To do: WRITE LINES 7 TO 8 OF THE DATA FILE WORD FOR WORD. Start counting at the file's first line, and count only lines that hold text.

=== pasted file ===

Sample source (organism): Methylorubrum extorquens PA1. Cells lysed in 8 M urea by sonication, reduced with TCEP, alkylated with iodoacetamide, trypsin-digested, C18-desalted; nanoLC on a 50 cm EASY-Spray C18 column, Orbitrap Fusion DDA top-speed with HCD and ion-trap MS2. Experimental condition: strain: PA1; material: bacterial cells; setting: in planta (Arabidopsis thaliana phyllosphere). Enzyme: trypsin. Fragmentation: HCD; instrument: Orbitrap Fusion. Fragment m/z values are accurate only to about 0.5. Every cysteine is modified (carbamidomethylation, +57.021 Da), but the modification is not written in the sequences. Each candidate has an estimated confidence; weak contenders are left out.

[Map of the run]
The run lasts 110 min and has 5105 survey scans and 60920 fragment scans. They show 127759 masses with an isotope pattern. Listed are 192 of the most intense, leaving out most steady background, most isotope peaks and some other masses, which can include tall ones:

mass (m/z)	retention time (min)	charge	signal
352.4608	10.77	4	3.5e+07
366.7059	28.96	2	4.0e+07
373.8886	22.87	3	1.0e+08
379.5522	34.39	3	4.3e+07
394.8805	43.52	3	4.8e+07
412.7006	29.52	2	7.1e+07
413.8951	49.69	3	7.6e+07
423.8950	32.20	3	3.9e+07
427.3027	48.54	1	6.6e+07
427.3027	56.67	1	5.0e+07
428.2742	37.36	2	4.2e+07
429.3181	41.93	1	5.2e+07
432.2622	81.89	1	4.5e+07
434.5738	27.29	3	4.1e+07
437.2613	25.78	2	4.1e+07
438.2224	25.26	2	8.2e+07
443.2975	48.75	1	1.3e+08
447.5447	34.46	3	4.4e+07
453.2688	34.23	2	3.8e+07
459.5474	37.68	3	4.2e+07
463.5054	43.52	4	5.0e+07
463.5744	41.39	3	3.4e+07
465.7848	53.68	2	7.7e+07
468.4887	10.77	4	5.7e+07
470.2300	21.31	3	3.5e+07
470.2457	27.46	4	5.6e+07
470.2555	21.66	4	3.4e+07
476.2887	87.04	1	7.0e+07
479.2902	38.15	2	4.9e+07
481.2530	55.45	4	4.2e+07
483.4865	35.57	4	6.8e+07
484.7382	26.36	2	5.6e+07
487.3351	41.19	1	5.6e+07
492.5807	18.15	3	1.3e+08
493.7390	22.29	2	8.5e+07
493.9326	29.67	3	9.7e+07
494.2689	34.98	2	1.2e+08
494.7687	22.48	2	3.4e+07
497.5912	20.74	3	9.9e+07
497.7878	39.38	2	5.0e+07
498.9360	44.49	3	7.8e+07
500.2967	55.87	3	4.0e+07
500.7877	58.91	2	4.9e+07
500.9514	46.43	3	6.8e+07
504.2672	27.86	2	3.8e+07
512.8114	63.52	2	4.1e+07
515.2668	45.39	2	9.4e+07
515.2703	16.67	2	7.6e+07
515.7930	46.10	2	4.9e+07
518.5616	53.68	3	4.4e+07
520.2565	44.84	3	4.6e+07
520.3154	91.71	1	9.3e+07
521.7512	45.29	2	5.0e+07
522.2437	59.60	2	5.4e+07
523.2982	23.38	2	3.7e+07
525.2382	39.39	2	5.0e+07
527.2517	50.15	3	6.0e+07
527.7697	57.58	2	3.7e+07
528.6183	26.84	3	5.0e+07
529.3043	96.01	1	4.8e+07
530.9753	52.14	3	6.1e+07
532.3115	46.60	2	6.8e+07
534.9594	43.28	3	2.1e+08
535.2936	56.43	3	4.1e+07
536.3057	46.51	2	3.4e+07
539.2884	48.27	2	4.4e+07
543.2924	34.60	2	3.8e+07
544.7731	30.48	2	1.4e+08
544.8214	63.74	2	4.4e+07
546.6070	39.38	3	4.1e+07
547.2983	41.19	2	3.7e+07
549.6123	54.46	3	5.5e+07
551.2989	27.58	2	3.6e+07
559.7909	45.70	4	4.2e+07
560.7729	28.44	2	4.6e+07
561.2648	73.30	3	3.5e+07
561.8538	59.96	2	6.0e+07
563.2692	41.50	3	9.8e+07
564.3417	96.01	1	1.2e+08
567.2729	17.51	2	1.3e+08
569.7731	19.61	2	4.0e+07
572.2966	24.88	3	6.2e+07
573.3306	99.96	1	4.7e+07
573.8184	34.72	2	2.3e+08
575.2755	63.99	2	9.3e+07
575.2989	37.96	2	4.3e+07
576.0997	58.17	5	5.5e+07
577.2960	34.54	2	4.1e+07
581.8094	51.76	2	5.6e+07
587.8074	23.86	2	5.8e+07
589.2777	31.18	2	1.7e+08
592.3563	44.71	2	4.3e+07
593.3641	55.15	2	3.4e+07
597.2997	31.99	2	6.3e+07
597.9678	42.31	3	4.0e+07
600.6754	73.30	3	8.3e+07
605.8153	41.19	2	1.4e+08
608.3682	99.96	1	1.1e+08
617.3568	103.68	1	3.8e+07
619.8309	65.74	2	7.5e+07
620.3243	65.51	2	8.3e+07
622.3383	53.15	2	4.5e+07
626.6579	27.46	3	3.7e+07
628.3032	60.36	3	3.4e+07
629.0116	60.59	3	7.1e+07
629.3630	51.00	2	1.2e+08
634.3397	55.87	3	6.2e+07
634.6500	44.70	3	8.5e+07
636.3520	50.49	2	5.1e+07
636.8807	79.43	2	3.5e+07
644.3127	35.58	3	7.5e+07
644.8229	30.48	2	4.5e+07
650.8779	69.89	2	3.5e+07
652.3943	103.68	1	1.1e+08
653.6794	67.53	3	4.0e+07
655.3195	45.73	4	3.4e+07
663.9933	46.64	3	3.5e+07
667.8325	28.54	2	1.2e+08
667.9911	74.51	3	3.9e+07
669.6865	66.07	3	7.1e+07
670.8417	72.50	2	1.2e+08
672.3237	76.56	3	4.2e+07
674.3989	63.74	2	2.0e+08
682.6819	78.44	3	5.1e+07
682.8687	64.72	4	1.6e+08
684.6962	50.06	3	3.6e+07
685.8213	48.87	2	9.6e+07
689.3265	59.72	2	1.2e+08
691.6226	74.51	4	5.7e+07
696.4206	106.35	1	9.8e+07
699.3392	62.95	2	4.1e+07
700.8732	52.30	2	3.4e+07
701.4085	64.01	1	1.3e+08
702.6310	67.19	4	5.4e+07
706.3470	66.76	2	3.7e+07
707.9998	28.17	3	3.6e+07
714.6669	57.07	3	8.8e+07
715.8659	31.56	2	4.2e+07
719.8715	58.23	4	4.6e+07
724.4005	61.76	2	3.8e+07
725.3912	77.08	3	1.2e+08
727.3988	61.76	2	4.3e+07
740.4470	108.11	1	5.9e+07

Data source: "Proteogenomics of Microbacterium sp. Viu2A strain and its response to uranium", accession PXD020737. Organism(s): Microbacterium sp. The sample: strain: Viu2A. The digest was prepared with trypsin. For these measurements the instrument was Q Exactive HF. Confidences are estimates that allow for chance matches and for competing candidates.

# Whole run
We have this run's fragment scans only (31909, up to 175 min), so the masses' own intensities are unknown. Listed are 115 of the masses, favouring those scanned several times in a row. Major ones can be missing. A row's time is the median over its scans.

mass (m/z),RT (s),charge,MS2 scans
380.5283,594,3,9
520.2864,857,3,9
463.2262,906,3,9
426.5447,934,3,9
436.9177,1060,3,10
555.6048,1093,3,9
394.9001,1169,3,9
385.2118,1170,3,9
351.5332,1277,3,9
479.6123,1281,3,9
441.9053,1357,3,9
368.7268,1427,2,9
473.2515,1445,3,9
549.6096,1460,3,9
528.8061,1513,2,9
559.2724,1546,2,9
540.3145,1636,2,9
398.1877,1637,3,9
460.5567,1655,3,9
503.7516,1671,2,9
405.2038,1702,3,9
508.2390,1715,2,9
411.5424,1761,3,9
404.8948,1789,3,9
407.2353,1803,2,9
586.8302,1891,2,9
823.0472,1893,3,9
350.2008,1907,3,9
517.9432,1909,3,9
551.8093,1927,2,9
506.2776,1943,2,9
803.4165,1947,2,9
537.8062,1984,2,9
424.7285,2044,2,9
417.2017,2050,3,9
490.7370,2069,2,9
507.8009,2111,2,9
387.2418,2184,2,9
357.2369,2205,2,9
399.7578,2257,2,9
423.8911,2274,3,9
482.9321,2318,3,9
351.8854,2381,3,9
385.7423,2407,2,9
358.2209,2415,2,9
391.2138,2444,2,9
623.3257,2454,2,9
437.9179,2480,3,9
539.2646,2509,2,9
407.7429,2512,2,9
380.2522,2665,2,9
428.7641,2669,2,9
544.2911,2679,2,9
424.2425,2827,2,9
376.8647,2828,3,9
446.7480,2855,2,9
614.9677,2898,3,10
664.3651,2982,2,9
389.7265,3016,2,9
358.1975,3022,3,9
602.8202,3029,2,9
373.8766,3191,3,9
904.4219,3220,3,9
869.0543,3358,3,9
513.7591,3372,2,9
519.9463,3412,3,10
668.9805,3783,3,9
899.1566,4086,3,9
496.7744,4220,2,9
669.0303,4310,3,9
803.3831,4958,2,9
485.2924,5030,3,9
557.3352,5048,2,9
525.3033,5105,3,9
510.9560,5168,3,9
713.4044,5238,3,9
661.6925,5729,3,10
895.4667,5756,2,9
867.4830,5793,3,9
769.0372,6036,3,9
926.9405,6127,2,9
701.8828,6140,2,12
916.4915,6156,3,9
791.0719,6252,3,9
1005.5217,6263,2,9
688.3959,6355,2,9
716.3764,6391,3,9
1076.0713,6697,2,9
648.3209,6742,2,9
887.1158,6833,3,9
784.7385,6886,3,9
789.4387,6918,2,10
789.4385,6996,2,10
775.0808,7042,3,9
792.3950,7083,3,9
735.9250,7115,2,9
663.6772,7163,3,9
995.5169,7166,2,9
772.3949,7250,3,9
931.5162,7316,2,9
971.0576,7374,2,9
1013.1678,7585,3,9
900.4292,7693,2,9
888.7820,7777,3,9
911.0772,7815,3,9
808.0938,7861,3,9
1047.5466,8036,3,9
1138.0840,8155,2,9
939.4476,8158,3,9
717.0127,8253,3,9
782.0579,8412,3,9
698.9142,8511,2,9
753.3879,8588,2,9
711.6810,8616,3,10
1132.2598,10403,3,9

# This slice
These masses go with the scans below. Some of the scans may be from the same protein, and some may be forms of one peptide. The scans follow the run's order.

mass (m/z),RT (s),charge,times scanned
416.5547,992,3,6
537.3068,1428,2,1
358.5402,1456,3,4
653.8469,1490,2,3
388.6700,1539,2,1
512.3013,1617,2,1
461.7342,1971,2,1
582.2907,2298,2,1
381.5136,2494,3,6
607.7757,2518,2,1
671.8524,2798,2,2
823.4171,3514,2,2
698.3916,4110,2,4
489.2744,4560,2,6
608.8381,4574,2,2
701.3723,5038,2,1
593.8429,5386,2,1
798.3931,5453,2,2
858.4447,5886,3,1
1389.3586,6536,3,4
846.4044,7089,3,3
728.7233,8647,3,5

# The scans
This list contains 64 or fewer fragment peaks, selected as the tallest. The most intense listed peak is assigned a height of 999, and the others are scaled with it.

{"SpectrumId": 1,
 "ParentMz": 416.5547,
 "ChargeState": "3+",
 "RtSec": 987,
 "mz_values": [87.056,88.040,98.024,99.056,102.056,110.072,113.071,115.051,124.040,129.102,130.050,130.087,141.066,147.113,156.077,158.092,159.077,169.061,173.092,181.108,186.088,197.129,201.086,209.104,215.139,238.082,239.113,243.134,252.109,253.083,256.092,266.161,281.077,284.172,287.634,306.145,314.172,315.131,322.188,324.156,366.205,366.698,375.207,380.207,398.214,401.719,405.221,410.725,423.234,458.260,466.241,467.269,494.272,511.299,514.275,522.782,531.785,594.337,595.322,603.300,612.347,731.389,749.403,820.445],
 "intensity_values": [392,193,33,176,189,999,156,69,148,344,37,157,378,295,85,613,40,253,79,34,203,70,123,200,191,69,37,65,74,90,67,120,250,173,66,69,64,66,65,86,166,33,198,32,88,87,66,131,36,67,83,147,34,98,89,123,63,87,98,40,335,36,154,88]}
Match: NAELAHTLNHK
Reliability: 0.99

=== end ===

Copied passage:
373.8886	22.87	3	1.0e+08
379.5522	34.39	3	4.3e+07